Tony- and Emmy Award–winning star Tyne Daly chuckles as she describes how she was introduced to It Shoulda Been You, a comedy about chaos at a wedding, written by Broadway novices — composer Barbara Anselmi and book and lyric writer Brian Hargrove.
“It was exactly like in the movies,” she reports. “David Hyde Pierce telephoned and asked me to come over to his house; then he, Brian, and Barbara told me what they thought the play was about and they sang it to me — in their living room. Just like Betty Comden and Adolph Green, or something like that! At the end of it, they said, ‘Do you have any questions?’” Daly continues. “I said, ‘Well, yes, my question is when do we start?’ At which point, David sort of quietly burst into tears, and they said, ‘Oh, now we might be able to do this project.’”
It Shoulda Been You arrives on Broadway this spring with Daly heading a glittering cast that includes Tony Award winner Harriet Harris (Thoroughly Modern Millie), Sierra Boggess (The Little Mermaid), Lisa Howard (The 25th Annual Putnam County Spelling Bee), David Burtka (Gypsy), Montego Glover (Memphis), and Edward Hibbert (Curtains); the production is helmed by Pierce, who is making his Broadway directorial debut.
“I think David is a joy,” exclaims Daly, whose conversation is punctuated with warm, hearty laughter. “I am delighted to be working with him, playing for him. I mean, find somebody who doesn’t like David Hyde Pierce. Every time I see him, as a member of the audience, and the times that I have now worked for him as a colleague — I just think he’s totally yummy!” Pierce has directed Daly before: She played Lady Bracknell in his gangster-inflected Damon Runyonesque take on Oscar Wilde’s The Importance of Being Earnest two years ago at the Williamstown Theatre Festival in Massachusetts. “I think David asked me to do that because he was putting a pin in me for the idea of It Shoulda Been You,” she remarks. In truth, they form a mutual fan club.
“Tyne Daly has the best legs on Broadway, and her other parts are pretty fabulous too,” Pierce enthuses when asked to comment on his leading lady. “Tyne lives and breathes theater; she has power, heart, and wit,” he adds. “Tyne has the passion of a tragedienne and the timing of a vaudevillian. She doesn’t suffer fools gladly, but in my case she’s made an exception. We’ve had a blast together.”
Born in Wisconsin, Daly caught the acting bug from her family. Her father, James Daly, an actor with several Broadway credits, also starred on the CBS series Medical Center. Her mother, actress Hope Newell, appeared in Starsky and Hutch and Charlie’s Angels in the mid-1970s. “At 8 years old I knew that I wanted to do this for at least 80 years, you know, barring unforeseen disasters,” she recalls. “I have no idea why that was true, but I understood it as long-distance running. I wanted to be on Broadway — that meant something for me from my childhood,” she continues. “When I went to the theatre, stuff happened to me that I thought, I want to do that to people. Not just have them get up and applaud — I wanted to be in communication with them from the stage.”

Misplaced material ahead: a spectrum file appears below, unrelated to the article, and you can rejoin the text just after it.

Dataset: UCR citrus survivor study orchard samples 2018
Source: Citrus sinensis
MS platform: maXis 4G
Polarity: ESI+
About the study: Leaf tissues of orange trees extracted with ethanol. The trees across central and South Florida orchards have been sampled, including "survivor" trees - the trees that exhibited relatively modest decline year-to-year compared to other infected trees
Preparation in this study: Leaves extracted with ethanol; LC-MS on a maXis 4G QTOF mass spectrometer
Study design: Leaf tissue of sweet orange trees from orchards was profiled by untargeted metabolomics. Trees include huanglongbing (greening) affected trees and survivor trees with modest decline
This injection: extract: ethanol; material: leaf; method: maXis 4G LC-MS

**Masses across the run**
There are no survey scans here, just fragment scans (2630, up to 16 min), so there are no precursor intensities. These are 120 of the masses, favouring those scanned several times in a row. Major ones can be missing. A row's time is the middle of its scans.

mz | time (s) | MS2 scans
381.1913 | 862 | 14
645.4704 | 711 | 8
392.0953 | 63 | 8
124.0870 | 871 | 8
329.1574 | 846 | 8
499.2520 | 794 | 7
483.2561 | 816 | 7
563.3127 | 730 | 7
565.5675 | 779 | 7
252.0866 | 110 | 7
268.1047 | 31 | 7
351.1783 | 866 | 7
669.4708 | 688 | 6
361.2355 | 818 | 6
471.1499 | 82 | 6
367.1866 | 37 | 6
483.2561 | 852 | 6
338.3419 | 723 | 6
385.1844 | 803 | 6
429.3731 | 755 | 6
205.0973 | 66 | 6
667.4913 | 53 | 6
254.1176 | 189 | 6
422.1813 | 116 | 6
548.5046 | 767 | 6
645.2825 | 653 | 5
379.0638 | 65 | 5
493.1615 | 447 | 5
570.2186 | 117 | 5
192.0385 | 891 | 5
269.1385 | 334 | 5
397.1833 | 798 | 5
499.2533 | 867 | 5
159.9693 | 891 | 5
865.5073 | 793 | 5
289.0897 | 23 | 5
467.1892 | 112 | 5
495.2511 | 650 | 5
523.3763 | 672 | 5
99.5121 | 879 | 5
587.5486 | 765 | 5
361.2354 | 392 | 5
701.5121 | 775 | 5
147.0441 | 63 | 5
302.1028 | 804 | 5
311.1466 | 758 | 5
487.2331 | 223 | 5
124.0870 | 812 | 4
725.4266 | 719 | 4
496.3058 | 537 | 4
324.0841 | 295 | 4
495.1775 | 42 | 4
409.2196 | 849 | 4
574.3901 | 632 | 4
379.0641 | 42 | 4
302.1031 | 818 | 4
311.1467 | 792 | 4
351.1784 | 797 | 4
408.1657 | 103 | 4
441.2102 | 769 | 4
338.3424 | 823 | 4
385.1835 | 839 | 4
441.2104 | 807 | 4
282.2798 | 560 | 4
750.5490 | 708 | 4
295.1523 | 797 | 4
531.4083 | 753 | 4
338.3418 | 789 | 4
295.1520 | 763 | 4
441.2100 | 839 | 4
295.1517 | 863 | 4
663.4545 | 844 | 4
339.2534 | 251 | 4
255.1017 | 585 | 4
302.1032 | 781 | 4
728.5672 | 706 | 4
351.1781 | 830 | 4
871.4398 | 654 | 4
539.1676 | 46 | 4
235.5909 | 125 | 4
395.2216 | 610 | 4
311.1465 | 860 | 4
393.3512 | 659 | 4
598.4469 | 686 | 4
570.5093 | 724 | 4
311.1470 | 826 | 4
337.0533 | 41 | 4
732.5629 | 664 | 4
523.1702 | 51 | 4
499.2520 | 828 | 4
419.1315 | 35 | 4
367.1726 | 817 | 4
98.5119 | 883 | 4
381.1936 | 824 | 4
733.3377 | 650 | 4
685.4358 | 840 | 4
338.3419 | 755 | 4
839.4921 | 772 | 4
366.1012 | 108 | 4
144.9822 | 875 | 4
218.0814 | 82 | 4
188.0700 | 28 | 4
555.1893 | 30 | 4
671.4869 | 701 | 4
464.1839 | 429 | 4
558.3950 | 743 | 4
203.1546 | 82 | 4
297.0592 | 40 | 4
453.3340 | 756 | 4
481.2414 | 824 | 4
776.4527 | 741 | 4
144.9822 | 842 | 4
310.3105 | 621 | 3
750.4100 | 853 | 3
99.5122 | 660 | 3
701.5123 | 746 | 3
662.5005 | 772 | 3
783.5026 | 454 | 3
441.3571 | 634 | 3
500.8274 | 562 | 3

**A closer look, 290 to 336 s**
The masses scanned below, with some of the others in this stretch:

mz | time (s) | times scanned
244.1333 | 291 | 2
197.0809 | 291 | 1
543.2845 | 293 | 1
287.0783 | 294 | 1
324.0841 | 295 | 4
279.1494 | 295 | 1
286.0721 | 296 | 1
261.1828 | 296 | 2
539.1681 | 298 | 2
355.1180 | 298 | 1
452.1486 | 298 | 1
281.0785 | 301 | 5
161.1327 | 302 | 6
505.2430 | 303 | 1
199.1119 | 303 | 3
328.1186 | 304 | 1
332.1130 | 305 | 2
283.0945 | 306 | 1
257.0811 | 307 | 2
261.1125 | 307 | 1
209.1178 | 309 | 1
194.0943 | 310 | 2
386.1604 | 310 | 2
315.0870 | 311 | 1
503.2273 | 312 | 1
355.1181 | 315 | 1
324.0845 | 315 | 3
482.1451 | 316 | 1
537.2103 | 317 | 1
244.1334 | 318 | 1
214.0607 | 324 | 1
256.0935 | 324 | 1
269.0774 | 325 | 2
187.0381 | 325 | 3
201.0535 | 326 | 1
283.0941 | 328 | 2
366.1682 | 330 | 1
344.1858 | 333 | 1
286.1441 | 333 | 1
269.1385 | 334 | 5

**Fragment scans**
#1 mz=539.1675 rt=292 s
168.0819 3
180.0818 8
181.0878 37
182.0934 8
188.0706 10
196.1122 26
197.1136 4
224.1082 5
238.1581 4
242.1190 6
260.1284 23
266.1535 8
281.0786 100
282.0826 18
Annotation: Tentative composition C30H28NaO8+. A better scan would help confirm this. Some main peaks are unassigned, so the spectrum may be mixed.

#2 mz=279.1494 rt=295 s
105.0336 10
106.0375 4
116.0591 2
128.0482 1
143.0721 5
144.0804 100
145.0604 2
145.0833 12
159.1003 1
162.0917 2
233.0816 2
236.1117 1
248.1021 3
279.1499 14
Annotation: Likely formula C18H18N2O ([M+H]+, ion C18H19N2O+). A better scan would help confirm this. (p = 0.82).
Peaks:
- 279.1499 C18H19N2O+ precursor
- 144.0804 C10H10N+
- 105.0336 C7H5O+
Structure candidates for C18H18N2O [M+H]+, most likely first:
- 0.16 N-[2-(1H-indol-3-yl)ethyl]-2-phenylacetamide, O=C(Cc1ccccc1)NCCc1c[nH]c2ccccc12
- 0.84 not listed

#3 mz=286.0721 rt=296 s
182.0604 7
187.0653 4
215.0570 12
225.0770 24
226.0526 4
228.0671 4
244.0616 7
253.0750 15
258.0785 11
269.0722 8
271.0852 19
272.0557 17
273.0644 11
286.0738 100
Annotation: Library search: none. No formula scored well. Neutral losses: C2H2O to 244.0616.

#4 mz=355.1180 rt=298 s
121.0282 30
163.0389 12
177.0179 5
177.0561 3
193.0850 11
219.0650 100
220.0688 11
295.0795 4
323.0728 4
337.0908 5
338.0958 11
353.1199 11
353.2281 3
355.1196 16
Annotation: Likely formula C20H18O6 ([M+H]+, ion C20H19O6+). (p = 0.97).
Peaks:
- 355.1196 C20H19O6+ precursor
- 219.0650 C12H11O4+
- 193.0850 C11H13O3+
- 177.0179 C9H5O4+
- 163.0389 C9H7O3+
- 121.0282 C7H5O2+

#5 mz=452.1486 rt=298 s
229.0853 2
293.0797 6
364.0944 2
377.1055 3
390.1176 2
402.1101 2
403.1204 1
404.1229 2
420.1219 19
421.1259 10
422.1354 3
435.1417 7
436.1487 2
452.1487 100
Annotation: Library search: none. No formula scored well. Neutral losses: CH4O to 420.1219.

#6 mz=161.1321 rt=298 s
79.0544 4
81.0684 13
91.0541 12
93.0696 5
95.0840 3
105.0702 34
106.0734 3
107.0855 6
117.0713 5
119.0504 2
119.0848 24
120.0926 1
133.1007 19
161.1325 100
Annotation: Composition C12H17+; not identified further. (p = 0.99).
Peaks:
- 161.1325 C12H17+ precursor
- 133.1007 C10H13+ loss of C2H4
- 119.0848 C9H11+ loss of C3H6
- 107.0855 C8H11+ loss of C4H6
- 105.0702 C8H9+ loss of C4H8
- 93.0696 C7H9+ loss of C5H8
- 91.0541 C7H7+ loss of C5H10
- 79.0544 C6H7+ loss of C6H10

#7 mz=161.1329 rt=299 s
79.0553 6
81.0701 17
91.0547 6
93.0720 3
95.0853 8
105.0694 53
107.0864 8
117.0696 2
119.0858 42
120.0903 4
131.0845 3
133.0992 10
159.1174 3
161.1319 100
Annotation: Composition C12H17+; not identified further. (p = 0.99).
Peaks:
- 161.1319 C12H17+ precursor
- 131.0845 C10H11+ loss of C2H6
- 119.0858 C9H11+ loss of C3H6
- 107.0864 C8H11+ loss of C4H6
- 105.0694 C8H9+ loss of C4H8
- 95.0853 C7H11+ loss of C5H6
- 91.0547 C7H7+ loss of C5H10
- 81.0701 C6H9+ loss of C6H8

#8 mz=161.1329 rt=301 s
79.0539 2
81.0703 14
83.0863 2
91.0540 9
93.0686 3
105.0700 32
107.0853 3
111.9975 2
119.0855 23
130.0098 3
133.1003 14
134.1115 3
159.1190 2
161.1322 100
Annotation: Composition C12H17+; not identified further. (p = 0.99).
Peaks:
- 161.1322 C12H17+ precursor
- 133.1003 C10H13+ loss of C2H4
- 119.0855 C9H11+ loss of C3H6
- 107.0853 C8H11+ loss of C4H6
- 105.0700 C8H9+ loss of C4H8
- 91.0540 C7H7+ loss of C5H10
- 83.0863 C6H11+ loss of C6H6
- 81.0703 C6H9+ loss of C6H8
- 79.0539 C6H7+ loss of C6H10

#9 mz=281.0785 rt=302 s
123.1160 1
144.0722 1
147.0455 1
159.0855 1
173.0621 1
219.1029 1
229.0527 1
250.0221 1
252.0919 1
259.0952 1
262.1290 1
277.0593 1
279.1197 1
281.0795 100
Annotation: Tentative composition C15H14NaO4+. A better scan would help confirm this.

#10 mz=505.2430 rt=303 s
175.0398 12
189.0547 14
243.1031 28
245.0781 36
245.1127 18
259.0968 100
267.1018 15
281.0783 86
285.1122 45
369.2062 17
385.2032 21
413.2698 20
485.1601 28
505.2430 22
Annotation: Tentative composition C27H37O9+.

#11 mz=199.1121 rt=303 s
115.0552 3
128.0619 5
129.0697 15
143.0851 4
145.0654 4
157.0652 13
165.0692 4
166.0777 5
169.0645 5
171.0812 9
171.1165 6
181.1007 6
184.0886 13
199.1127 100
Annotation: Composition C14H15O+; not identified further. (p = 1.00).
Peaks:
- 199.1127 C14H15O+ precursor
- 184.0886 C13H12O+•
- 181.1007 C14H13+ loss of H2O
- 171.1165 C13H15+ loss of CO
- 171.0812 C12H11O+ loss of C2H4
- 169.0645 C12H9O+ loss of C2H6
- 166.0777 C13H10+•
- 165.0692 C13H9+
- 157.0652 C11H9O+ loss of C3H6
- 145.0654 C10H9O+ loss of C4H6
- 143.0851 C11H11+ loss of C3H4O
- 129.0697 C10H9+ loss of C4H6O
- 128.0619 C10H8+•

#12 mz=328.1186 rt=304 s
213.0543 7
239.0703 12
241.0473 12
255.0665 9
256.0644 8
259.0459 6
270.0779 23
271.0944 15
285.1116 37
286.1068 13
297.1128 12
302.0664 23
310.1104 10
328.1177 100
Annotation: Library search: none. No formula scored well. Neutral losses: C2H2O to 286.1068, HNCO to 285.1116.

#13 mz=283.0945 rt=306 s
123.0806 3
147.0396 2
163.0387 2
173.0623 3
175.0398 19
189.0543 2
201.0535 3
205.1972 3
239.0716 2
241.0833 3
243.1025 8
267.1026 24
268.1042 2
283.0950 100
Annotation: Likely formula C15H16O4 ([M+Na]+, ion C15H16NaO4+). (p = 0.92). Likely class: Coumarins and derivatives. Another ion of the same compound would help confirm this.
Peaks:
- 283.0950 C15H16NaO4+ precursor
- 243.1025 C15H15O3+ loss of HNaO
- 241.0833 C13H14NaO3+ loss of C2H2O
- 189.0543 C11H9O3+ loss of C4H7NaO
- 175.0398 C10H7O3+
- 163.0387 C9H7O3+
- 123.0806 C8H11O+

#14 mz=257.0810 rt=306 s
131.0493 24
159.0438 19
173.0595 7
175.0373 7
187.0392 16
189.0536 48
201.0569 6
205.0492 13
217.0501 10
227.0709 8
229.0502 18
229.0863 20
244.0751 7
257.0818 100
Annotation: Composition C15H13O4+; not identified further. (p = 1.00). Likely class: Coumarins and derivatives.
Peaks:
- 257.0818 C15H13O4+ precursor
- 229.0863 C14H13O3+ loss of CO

Daly’s 1967 Broadway debut, in Frank D. Gilroy’s short-lived That Summer — That Fall, was inauspicious; it would take more than two decades before she returned — in triumph to play Mamma Rose (winning the Tony Award for Best Actress in a Musical) in the 1989 revival of Gypsy. In the interim, based in Los Angeles, she spent more than a decade playing small parts in TV shows until the early 1980s when she landed the role that made her a household name: Christine Cagney on Cagney and Lacey. During its six-season run, she was nominated for six Best Actress Emmys, winning four times. Since Gypsy, Daly has returned to Broadway on several occasions, most memorably to portray opera diva Maria Callas in the 2011 revival of Terrence McNally’s Master Class and, last spring, in the premiere of McNally’s most recent work, Mothers and Sons.
“Anybody who said yes to me was encouraging me to continue doing it,” she says, reflecting on her enduring career that has spanned more than half a century. “You both say yes and then you get to work. I’m lucky. I’m diligent, but I am also lucky. You have to bring yourself to the character,” she continues pragmatically. “What else do you bring? I don’t have a cello, a flute, a piccolo, so this is what I have got right now. I don’t have what I had at 35 or even indeed at 55. I have to keep on trying to be in style and, you know, approaching my 70th year of life, this is madness!” she adds with a huge laugh. “But I just saw James Earl Jones in an old-fashioned play doing wonderful acting with a lot of other people. Betty Comden once said ‘Good is always new.’ They are doing it good. To see him work like that, it just makes me happy. My stuff will not be remembered after. I have to do it now. Writers, composers, painters, sculptors, they can be remembered later. Actors, dancers, singers, they have to do it right this minute. If I can serve a playwright, and then an audience, and then a colleague, I’ll be fine. That’s why I am doing It Shoulda Been You
“I have played lots of mothers — it seems to be my assignment, but at last I have accepted it,” Daly notes wryly. Her latest role, however, couldn’t be more different in style and tone from the last, the resentful, grieving mother of a dead gay son in Mothers and Sons. Performing in a broader, comic key in It Shoulda Been You, which premiered in the fall of 2011 at the George Street Playhouse in New Jersey, Daly plays Judy Steinberg, a bossy Jewish mother who will seize at any opportunity to stop her daughter’s impending marriage to a Catholic boy. “She’s got a few good jokes and a fun song,” the actress reports. “In New Jersey, it was just like the audience had not eaten dessert in their whole lives! The grimmer the world gets, the more important it is to go to the theatre and have a good time. I think that’s what we can offer this season.”